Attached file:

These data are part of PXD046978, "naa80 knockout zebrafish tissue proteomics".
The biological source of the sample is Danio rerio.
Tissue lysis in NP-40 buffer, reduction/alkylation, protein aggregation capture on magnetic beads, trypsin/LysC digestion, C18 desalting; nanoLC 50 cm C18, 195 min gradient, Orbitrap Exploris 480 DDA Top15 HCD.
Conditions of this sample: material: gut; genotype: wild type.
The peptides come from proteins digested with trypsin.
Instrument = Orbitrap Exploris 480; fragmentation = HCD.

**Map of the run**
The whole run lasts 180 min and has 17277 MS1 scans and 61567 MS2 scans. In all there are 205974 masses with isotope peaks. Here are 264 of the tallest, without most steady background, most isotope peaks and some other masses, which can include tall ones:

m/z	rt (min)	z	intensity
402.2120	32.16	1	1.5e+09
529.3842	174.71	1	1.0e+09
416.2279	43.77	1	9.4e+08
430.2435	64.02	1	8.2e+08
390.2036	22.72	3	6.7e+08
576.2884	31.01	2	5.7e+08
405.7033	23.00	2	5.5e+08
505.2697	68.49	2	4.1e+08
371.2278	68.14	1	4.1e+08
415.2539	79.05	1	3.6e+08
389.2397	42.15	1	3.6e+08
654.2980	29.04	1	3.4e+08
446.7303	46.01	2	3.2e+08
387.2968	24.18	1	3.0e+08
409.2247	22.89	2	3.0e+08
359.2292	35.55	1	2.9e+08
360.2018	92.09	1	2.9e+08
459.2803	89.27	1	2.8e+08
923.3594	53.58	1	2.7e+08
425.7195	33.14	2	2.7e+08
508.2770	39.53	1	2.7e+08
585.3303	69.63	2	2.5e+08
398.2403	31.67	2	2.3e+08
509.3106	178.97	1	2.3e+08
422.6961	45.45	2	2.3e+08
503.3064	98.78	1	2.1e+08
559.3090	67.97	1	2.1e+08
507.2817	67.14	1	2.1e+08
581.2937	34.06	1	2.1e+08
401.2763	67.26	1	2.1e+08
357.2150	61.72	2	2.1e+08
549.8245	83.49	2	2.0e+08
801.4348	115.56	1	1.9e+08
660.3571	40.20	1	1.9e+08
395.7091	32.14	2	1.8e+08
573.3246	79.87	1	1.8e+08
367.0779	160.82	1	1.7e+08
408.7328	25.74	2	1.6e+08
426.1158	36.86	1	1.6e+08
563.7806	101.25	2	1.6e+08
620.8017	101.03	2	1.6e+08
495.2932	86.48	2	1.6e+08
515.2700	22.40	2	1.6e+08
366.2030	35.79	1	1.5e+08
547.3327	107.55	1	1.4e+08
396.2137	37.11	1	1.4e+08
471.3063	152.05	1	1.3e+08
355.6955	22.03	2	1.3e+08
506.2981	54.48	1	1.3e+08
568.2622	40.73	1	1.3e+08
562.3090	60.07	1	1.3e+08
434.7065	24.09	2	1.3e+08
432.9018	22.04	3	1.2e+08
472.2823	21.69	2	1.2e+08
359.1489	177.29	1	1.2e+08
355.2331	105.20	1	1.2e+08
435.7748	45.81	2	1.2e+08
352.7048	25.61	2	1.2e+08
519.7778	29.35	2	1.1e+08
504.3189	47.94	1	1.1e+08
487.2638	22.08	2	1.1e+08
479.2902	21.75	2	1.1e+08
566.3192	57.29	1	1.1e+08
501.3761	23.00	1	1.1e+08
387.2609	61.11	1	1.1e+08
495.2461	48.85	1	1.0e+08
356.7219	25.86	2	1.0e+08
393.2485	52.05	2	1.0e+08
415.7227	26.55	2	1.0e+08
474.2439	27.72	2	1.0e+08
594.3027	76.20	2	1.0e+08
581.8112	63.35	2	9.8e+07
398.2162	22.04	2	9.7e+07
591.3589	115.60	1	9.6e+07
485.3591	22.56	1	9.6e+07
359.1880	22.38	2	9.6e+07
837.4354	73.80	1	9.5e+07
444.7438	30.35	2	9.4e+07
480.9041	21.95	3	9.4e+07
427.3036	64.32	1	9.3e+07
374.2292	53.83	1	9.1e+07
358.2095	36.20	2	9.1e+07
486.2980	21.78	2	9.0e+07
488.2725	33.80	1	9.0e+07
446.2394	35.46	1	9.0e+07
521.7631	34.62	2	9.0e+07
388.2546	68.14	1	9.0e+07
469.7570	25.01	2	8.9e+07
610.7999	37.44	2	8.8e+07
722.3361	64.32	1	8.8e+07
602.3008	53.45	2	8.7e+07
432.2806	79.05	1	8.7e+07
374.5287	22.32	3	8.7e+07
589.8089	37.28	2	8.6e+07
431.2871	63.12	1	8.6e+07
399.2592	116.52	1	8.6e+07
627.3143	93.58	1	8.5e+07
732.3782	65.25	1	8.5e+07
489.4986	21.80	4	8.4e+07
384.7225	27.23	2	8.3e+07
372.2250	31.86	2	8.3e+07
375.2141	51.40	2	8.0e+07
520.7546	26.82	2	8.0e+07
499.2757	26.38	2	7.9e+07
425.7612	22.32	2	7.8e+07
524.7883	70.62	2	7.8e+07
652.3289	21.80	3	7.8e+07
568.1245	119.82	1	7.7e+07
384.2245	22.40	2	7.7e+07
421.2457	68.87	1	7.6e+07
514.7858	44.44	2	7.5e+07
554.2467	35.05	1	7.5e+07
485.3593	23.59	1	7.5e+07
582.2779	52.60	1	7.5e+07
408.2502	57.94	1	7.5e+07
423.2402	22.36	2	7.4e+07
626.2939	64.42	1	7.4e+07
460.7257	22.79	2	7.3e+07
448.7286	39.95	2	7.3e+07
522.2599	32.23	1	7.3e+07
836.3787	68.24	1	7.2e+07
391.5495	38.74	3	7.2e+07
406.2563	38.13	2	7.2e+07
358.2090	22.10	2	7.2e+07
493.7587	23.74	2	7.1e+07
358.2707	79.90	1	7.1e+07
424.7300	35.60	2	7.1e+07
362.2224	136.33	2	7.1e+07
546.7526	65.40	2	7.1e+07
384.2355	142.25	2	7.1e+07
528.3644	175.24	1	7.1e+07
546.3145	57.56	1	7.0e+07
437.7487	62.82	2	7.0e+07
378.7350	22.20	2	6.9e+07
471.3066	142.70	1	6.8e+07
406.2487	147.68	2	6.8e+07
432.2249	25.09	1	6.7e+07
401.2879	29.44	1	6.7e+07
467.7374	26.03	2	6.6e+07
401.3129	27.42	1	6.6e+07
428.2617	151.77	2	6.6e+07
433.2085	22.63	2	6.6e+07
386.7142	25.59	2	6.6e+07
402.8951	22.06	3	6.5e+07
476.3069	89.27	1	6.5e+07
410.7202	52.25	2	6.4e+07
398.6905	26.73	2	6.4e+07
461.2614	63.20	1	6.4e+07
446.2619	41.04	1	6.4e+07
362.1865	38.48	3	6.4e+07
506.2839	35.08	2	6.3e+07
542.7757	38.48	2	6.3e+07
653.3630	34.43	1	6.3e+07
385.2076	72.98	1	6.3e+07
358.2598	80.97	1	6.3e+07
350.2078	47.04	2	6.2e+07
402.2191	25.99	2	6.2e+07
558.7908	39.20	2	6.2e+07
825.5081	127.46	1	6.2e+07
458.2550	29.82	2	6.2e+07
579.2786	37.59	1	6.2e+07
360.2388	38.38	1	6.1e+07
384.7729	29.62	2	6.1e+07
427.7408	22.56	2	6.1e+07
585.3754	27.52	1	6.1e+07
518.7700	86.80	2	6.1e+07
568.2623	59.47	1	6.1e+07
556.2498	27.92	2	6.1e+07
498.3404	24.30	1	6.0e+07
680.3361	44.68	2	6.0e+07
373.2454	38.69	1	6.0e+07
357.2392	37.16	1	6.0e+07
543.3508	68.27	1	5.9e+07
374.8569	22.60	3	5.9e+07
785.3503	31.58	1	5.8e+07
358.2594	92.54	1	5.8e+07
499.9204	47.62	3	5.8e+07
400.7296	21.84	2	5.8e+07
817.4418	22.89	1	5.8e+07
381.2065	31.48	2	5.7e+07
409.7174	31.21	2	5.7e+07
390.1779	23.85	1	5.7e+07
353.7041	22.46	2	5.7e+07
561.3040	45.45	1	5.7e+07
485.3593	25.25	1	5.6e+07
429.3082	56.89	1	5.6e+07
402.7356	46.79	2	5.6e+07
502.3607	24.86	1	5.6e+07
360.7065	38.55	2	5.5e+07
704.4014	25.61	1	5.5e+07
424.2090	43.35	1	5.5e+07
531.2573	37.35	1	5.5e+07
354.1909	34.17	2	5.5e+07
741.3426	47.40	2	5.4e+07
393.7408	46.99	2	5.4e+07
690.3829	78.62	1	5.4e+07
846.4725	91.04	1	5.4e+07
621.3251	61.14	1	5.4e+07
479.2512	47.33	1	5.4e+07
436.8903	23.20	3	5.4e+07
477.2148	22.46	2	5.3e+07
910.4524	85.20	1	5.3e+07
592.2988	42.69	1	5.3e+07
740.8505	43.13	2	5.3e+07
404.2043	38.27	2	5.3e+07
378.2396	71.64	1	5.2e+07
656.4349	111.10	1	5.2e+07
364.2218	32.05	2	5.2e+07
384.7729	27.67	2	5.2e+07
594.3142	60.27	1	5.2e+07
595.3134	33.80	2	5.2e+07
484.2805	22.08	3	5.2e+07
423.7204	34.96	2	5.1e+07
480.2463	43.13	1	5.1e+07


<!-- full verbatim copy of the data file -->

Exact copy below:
These data are part of PXD046978, "naa80 knockout zebrafish tissue proteomics".
The biological source of the sample is Danio rerio.
Tissue lysis in NP-40 buffer, reduction/alkylation, protein aggregation capture on magnetic beads, trypsin/LysC digestion, C18 desalting; nanoLC 50 cm C18, 195 min gradient, Orbitrap Exploris 480 DDA Top15 HCD.
Conditions of this sample: material: gut; genotype: wild type.
The peptides come from proteins digested with trypsin.
Instrument = Orbitrap Exploris 480; fragmentation = HCD.

**Map of the run**
The whole run lasts 180 min and has 17277 MS1 scans and 61567 MS2 scans. In all there are 205974 masses with isotope peaks. Here are 264 of the tallest, without most steady background, most isotope peaks and some other masses, which can include tall ones:

m/z	rt (min)	z	intensity
402.2120	32.16	1	1.5e+09
529.3842	174.71	1	1.0e+09
416.2279	43.77	1	9.4e+08
430.2435	64.02	1	8.2e+08
390.2036	22.72	3	6.7e+08
576.2884	31.01	2	5.7e+08
405.7033	23.00	2	5.5e+08
505.2697	68.49	2	4.1e+08
371.2278	68.14	1	4.1e+08
415.2539	79.05	1	3.6e+08
389.2397	42.15	1	3.6e+08
654.2980	29.04	1	3.4e+08
446.7303	46.01	2	3.2e+08
387.2968	24.18	1	3.0e+08
409.2247	22.89	2	3.0e+08
359.2292	35.55	1	2.9e+08
360.2018	92.09	1	2.9e+08
459.2803	89.27	1	2.8e+08
923.3594	53.58	1	2.7e+08
425.7195	33.14	2	2.7e+08
508.2770	39.53	1	2.7e+08
585.3303	69.63	2	2.5e+08
398.2403	31.67	2	2.3e+08
509.3106	178.97	1	2.3e+08
422.6961	45.45	2	2.3e+08
503.3064	98.78	1	2.1e+08
559.3090	67.97	1	2.1e+08
507.2817	67.14	1	2.1e+08
581.2937	34.06	1	2.1e+08
401.2763	67.26	1	2.1e+08
357.2150	61.72	2	2.1e+08
549.8245	83.49	2	2.0e+08
801.4348	115.56	1	1.9e+08
660.3571	40.20	1	1.9e+08
395.7091	32.14	2	1.8e+08
573.3246	79.87	1	1.8e+08
367.0779	160.82	1	1.7e+08
408.7328	25.74	2	1.6e+08
426.1158	36.86	1	1.6e+08
563.7806	101.25	2	1.6e+08
620.8017	101.03	2	1.6e+08
495.2932	86.48	2	1.6e+08
515.2700	22.40	2	1.6e+08
366.2030	35.79	1	1.5e+08
547.3327	107.55	1	1.4e+08
396.2137	37.11	1	1.4e+08
471.3063	152.05	1	1.3e+08
355.6955	22.03	2	1.3e+08
506.2981	54.48	1	1.3e+08
568.2622	40.73	1	1.3e+08
562.3090	60.07	1	1.3e+08
434.7065	24.09	2	1.3e+08
432.9018	22.04	3	1.2e+08
472.2823	21.69	2	1.2e+08
359.1489	177.29	1	1.2e+08
355.2331	105.20	1	1.2e+08
435.7748	45.81	2	1.2e+08
352.7048	25.61	2	1.2e+08
519.7778	29.35	2	1.1e+08
504.3189	47.94	1	1.1e+08
487.2638	22.08	2	1.1e+08
479.2902	21.75	2	1.1e+08
566.3192	57.29	1	1.1e+08
501.3761	23.00	1	1.1e+08
387.2609	61.11	1	1.1e+08
495.2461	48.85	1	1.0e+08
356.7219	25.86	2	1.0e+08
393.2485	52.05	2	1.0e+08
415.7227	26.55	2	1.0e+08
474.2439	27.72	2	1.0e+08
594.3027	76.20	2	1.0e+08
581.8112	63.35	2	9.8e+07
398.2162	22.04	2	9.7e+07
591.3589	115.60	1	9.6e+07
485.3591	22.56	1	9.6e+07
359.1880	22.38	2	9.6e+07
837.4354	73.80	1	9.5e+07
444.7438	30.35	2	9.4e+07
480.9041	21.95	3	9.4e+07
427.3036	64.32	1	9.3e+07
374.2292	53.83	1	9.1e+07
358.2095	36.20	2	9.1e+07
486.2980	21.78	2	9.0e+07
488.2725	33.80	1	9.0e+07
446.2394	35.46	1	9.0e+07
521.7631	34.62	2	9.0e+07
388.2546	68.14	1	9.0e+07
469.7570	25.01	2	8.9e+07
610.7999	37.44	2	8.8e+07
722.3361	64.32	1	8.8e+07
602.3008	53.45	2	8.7e+07
432.2806	79.05	1	8.7e+07
374.5287	22.32	3	8.7e+07
589.8089	37.28	2	8.6e+07
431.2871	63.12	1	8.6e+07
399.2592	116.52	1	8.6e+07
627.3143	93.58	1	8.5e+07
732.3782	65.25	1	8.5e+07
489.4986	21.80	4	8.4e+07
384.7225	27.23	2	8.3e+07
372.2250	31.86	2	8.3e+07
375.2141	51.40	2	8.0e+07
520.7546	26.82	2	8.0e+07
499.2757	26.38	2	7.9e+07
425.7612	22.32	2	7.8e+07
524.7883	70.62	2	7.8e+07
652.3289	21.80	3	7.8e+07
568.1245	119.82	1	7.7e+07
384.2245	22.40	2	7.7e+07
421.2457	68.87	1	7.6e+07
514.7858	44.44	2	7.5e+07
554.2467	35.05	1	7.5e+07
485.3593	23.59	1	7.5e+07
582.2779	52.60	1	7.5e+07
408.2502	57.94	1	7.5e+07
423.2402	22.36	2	7.4e+07
626.2939	64.42	1	7.4e+07
460.7257	22.79	2	7.3e+07
448.7286	39.95	2	7.3e+07
522.2599	32.23	1	7.3e+07
836.3787	68.24	1	7.2e+07
391.5495	38.74	3	7.2e+07
406.2563	38.13	2	7.2e+07
358.2090	22.10	2	7.2e+07
493.7587	23.74	2	7.1e+07
358.2707	79.90	1	7.1e+07
424.7300	35.60	2	7.1e+07
362.2224	136.33	2	7.1e+07
546.7526	65.40	2	7.1e+07
384.2355	142.25	2	7.1e+07
528.3644	175.24	1	7.1e+07
546.3145	57.56	1	7.0e+07
437.7487	62.82	2	7.0e+07
378.7350	22.20	2	6.9e+07
471.3066	142.70	1	6.8e+07
406.2487	147.68	2	6.8e+07
432.2249	25.09	1	6.7e+07
401.2879	29.44	1	6.7e+07
467.7374	26.03	2	6.6e+07
401.3129	27.42	1	6.6e+07
428.2617	151.77	2	6.6e+07
433.2085	22.63	2	6.6e+07
386.7142	25.59	2	6.6e+07
402.8951	22.06	3	6.5e+07
476.3069	89.27	1	6.5e+07
410.7202	52.25	2	6.4e+07
398.6905	26.73	2	6.4e+07
461.2614	63.20	1	6.4e+07
446.2619	41.04	1	6.4e+07
362.1865	38.48	3	6.4e+07
506.2839	35.08	2	6.3e+07
542.7757	38.48	2	6.3e+07
653.3630	34.43	1	6.3e+07
385.2076	72.98	1	6.3e+07
358.2598	80.97	1	6.3e+07
350.2078	47.04	2	6.2e+07
402.2191	25.99	2	6.2e+07
558.7908	39.20	2	6.2e+07
825.5081	127.46	1	6.2e+07
458.2550	29.82	2	6.2e+07
579.2786	37.59	1	6.2e+07
360.2388	38.38	1	6.1e+07
384.7729	29.62	2	6.1e+07
427.7408	22.56	2	6.1e+07
585.3754	27.52	1	6.1e+07
518.7700	86.80	2	6.1e+07
568.2623	59.47	1	6.1e+07
556.2498	27.92	2	6.1e+07
498.3404	24.30	1	6.0e+07
680.3361	44.68	2	6.0e+07
373.2454	38.69	1	6.0e+07
357.2392	37.16	1	6.0e+07
543.3508	68.27	1	5.9e+07
374.8569	22.60	3	5.9e+07
785.3503	31.58	1	5.8e+07
358.2594	92.54	1	5.8e+07
499.9204	47.62	3	5.8e+07
400.7296	21.84	2	5.8e+07
817.4418	22.89	1	5.8e+07
381.2065	31.48	2	5.7e+07
409.7174	31.21	2	5.7e+07
390.1779	23.85	1	5.7e+07
353.7041	22.46	2	5.7e+07
561.3040	45.45	1	5.7e+07
485.3593	25.25	1	5.6e+07
429.3082	56.89	1	5.6e+07
402.7356	46.79	2	5.6e+07
502.3607	24.86	1	5.6e+07
360.7065	38.55	2	5.5e+07
704.4014	25.61	1	5.5e+07
424.2090	43.35	1	5.5e+07
531.2573	37.35	1	5.5e+07
354.1909	34.17	2	5.5e+07
741.3426	47.40	2	5.4e+07
393.7408	46.99	2	5.4e+07
690.3829	78.62	1	5.4e+07
846.4725	91.04	1	5.4e+07
621.3251	61.14	1	5.4e+07
479.2512	47.33	1	5.4e+07
436.8903	23.20	3	5.4e+07
477.2148	22.46	2	5.3e+07
910.4524	85.20	1	5.3e+07
592.2988	42.69	1	5.3e+07
740.8505	43.13	2	5.3e+07
404.2043	38.27	2	5.3e+07
378.2396	71.64	1	5.2e+07
656.4349	111.10	1	5.2e+07
364.2218	32.05	2	5.2e+07
384.7729	27.67	2	5.2e+07
594.3142	60.27	1	5.2e+07
595.3134	33.80	2	5.2e+07
484.2805	22.08	3	5.2e+07
423.7204	34.96	2	5.1e+07
480.2463	43.13	1	5.1e+07